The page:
Alcohol consumption in teens can have any number of starting points – teen years are all about rebellion and ‘fitting in’. This can lead to some challenging situations for parents (there’s a reason why men start balding at a certain age and women double up on yoga and meditation to keep their sanity – we have teenagers at home).
Hormonal changes, mood swings, and the quest to be their own person often drive teens to extremes, alcohol consumption being one of them. Peer pressure, depression, external influences (it’s cool to drink, all the celebs are doing it and bragging about it on Instagram), anxiety (having problems fitting in), to bolster their image (look older, more mature for their age), parents who have alcohol issues – all of these could be causes for your teen to turn to the bottle for comfort because it is the most easily accessible form of intoxicant (read: escape) available. It’s in our homes, just open the bar cabinet and you’re sorted, contrary to cocaine which they would have to buy from shady people in shady places, where they would have to ask ‘us’ to drive them. No, but seriously, alcohol by nature is addictive and easily accessible, legally available. Teens are predisposed to do the exact opposite of what their well-meaning parents shout at them. So, this issue needs to be handled intentionally – neat and bottoms up.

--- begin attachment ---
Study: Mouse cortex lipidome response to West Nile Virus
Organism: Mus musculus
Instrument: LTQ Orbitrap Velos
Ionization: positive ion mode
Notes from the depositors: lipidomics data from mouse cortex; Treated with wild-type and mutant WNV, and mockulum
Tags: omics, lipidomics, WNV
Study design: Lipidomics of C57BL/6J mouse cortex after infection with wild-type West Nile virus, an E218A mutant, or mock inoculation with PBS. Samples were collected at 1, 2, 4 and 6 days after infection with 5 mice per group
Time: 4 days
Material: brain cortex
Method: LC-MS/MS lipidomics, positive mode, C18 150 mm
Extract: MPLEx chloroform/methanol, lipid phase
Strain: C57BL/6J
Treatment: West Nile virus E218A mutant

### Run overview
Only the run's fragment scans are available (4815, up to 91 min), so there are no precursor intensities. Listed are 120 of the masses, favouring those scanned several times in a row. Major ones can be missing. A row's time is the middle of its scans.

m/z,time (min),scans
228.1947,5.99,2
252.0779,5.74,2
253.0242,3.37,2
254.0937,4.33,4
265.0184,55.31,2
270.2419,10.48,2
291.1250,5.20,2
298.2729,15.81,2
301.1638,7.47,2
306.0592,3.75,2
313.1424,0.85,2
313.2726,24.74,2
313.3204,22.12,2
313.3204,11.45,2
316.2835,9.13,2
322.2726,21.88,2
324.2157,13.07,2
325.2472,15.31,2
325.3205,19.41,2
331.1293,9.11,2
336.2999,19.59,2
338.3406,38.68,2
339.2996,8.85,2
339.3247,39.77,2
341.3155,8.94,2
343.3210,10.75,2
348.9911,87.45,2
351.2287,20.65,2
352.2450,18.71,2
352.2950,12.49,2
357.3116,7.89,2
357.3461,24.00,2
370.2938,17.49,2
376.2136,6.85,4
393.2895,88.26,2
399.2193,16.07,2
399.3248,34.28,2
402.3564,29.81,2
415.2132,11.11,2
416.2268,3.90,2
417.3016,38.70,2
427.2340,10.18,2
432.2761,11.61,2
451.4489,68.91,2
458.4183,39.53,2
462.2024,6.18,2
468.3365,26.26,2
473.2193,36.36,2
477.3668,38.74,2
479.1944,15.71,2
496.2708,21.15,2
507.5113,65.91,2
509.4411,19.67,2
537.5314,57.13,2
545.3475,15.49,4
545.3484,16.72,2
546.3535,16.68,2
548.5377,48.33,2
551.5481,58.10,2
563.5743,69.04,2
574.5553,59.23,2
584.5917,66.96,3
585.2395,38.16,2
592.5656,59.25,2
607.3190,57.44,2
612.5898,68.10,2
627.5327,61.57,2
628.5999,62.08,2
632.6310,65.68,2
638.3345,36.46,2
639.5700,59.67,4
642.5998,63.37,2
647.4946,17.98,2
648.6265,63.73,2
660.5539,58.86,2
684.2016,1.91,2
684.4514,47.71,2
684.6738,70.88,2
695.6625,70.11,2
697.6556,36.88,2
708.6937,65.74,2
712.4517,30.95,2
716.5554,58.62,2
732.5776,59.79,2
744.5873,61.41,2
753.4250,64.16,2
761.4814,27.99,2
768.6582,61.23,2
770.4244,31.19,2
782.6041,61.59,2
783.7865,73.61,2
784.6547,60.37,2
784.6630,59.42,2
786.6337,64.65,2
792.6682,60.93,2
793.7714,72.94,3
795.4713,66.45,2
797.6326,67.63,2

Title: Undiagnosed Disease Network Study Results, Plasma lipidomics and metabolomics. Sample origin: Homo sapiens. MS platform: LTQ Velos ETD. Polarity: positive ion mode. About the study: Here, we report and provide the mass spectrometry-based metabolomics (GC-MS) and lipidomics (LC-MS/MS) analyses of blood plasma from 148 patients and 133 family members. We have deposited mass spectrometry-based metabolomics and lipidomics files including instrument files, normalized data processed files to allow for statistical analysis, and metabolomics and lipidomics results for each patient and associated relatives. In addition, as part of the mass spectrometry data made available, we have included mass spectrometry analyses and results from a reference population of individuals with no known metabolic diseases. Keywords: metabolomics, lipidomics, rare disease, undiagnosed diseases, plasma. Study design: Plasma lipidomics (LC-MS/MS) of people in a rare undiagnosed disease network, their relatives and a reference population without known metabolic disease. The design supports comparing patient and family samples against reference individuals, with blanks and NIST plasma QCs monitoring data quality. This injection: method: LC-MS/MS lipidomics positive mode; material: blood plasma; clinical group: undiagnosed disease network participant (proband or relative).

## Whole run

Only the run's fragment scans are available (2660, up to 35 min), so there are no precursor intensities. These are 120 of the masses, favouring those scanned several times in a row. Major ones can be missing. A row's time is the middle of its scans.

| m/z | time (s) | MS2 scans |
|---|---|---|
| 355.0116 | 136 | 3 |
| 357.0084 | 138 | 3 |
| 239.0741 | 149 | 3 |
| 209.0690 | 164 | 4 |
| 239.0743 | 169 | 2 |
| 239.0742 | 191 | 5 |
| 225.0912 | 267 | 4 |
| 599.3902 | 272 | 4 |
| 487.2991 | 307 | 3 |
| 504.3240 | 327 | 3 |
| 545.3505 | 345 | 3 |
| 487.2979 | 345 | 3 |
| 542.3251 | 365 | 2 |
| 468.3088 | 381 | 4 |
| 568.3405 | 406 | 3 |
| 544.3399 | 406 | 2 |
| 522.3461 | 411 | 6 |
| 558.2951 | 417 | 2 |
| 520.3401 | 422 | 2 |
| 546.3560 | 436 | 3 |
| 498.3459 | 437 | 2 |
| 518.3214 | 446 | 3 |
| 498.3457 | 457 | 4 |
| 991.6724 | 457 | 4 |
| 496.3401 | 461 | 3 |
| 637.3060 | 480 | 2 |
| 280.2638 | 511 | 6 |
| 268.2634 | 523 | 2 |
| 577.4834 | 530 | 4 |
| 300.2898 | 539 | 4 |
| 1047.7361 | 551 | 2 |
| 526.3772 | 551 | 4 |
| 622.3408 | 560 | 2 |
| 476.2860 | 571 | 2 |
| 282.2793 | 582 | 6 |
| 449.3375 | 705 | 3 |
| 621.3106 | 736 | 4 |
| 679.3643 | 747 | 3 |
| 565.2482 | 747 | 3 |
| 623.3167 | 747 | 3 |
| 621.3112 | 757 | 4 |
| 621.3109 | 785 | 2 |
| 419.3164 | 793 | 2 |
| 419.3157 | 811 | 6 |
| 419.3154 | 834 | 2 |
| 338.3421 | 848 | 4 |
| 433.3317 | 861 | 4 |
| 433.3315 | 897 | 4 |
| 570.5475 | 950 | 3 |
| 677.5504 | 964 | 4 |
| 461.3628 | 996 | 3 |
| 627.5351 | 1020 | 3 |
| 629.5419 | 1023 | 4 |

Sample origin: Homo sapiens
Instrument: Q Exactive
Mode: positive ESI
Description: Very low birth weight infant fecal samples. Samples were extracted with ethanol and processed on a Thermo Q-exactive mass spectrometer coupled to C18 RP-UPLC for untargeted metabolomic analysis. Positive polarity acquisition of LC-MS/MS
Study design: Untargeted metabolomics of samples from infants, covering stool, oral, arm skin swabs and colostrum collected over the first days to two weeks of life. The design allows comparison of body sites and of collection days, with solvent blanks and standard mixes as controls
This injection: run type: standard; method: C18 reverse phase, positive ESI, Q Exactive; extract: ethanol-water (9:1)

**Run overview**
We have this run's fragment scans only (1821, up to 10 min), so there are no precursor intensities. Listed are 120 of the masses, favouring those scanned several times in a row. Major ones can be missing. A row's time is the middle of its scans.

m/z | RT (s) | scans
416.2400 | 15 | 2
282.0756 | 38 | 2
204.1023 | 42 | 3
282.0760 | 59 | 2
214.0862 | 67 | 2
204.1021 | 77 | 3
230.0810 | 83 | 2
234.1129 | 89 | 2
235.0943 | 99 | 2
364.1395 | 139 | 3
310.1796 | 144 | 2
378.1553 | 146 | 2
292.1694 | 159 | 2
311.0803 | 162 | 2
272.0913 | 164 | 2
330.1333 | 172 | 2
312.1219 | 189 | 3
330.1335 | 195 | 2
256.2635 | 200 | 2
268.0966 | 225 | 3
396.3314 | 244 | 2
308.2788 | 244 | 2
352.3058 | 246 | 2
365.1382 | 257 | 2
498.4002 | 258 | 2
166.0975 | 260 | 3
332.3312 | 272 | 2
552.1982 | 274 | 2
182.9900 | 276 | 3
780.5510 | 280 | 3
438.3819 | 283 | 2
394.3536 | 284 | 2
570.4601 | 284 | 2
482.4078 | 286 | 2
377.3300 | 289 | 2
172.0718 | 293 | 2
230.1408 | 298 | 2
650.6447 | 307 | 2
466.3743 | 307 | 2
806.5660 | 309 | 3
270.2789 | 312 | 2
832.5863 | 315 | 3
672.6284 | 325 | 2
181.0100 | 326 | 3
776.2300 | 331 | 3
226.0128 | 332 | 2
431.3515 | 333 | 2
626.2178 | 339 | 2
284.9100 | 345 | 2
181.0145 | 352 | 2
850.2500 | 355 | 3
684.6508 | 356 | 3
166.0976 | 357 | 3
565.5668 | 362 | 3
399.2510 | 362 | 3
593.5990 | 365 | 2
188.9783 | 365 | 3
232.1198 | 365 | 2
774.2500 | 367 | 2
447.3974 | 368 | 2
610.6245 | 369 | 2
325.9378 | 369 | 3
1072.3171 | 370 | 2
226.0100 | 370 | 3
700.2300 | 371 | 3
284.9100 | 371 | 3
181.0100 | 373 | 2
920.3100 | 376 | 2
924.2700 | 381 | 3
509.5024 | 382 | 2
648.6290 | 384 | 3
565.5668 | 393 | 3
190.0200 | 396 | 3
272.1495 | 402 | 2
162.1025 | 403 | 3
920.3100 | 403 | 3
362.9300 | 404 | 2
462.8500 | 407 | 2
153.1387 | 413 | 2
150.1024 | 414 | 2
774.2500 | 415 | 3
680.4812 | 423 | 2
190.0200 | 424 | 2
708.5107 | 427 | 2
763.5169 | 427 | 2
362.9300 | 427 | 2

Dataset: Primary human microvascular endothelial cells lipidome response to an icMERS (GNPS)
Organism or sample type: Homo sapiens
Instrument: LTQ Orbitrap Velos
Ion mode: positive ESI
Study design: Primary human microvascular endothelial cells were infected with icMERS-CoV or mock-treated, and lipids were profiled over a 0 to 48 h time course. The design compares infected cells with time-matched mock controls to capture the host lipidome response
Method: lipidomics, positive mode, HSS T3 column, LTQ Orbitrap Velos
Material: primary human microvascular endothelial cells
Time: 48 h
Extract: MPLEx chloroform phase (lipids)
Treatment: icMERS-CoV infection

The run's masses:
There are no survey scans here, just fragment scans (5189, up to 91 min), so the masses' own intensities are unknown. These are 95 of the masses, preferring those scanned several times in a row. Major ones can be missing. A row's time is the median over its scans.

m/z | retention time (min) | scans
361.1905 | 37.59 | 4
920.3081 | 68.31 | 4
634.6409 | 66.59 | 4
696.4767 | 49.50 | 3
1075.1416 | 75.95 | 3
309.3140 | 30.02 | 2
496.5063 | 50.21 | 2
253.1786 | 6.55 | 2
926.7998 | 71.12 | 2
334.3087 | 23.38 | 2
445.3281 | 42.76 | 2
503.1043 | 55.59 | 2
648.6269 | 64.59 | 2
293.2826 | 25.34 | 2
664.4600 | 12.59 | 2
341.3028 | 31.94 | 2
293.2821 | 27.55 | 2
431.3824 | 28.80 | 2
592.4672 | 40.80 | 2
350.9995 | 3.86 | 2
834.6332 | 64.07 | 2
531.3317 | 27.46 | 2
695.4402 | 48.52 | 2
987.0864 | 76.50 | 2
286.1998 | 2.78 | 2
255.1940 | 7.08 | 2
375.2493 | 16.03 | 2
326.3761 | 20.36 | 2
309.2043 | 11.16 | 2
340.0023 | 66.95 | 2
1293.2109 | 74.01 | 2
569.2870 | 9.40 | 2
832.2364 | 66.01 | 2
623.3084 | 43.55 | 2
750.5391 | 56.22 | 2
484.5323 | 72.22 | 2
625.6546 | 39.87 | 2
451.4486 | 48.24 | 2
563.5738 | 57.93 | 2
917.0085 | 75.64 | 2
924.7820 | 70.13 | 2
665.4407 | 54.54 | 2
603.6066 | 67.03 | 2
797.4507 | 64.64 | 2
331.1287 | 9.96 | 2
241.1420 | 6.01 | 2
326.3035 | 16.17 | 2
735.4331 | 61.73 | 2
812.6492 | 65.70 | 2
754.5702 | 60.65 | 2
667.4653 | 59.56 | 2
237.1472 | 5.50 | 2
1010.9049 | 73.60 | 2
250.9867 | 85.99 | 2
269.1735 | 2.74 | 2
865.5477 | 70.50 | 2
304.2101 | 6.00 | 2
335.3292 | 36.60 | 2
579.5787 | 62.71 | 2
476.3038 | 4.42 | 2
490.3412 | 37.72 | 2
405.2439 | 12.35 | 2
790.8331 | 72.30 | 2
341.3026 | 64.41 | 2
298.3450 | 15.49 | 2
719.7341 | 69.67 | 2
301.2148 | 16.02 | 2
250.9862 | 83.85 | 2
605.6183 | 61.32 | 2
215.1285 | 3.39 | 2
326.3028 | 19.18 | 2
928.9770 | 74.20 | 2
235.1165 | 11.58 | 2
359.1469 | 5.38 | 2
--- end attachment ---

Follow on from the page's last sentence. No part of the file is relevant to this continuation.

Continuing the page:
How do you deal with your teen who is drinking alcohol already?
The health risks of alcohol consumption in teens are much more complex than they are in adults. While our livers are sturdier with age (small mercies!) teen bodies are not able to process alcohol as well as adults which puts them at a greater risk of complications. Binge drinking can lead to all sorts of Defcon 1 level threats such as being taken advantage of sexually, drunk driving that can lead to serious accidents, and alcohol poisoning which can go from highly unpleasant bouts of retching (a desirable outcome) to fatal (a most undesirable outcome). We realized in our conversations with our teens that there is no way to sugarcoat this. Just give them all the details, throw in a few celebrity examples (there are more than enough for it to be a relatable issue), and generally give them a gist of the good, the bad, and the ugly of alcohol consumption.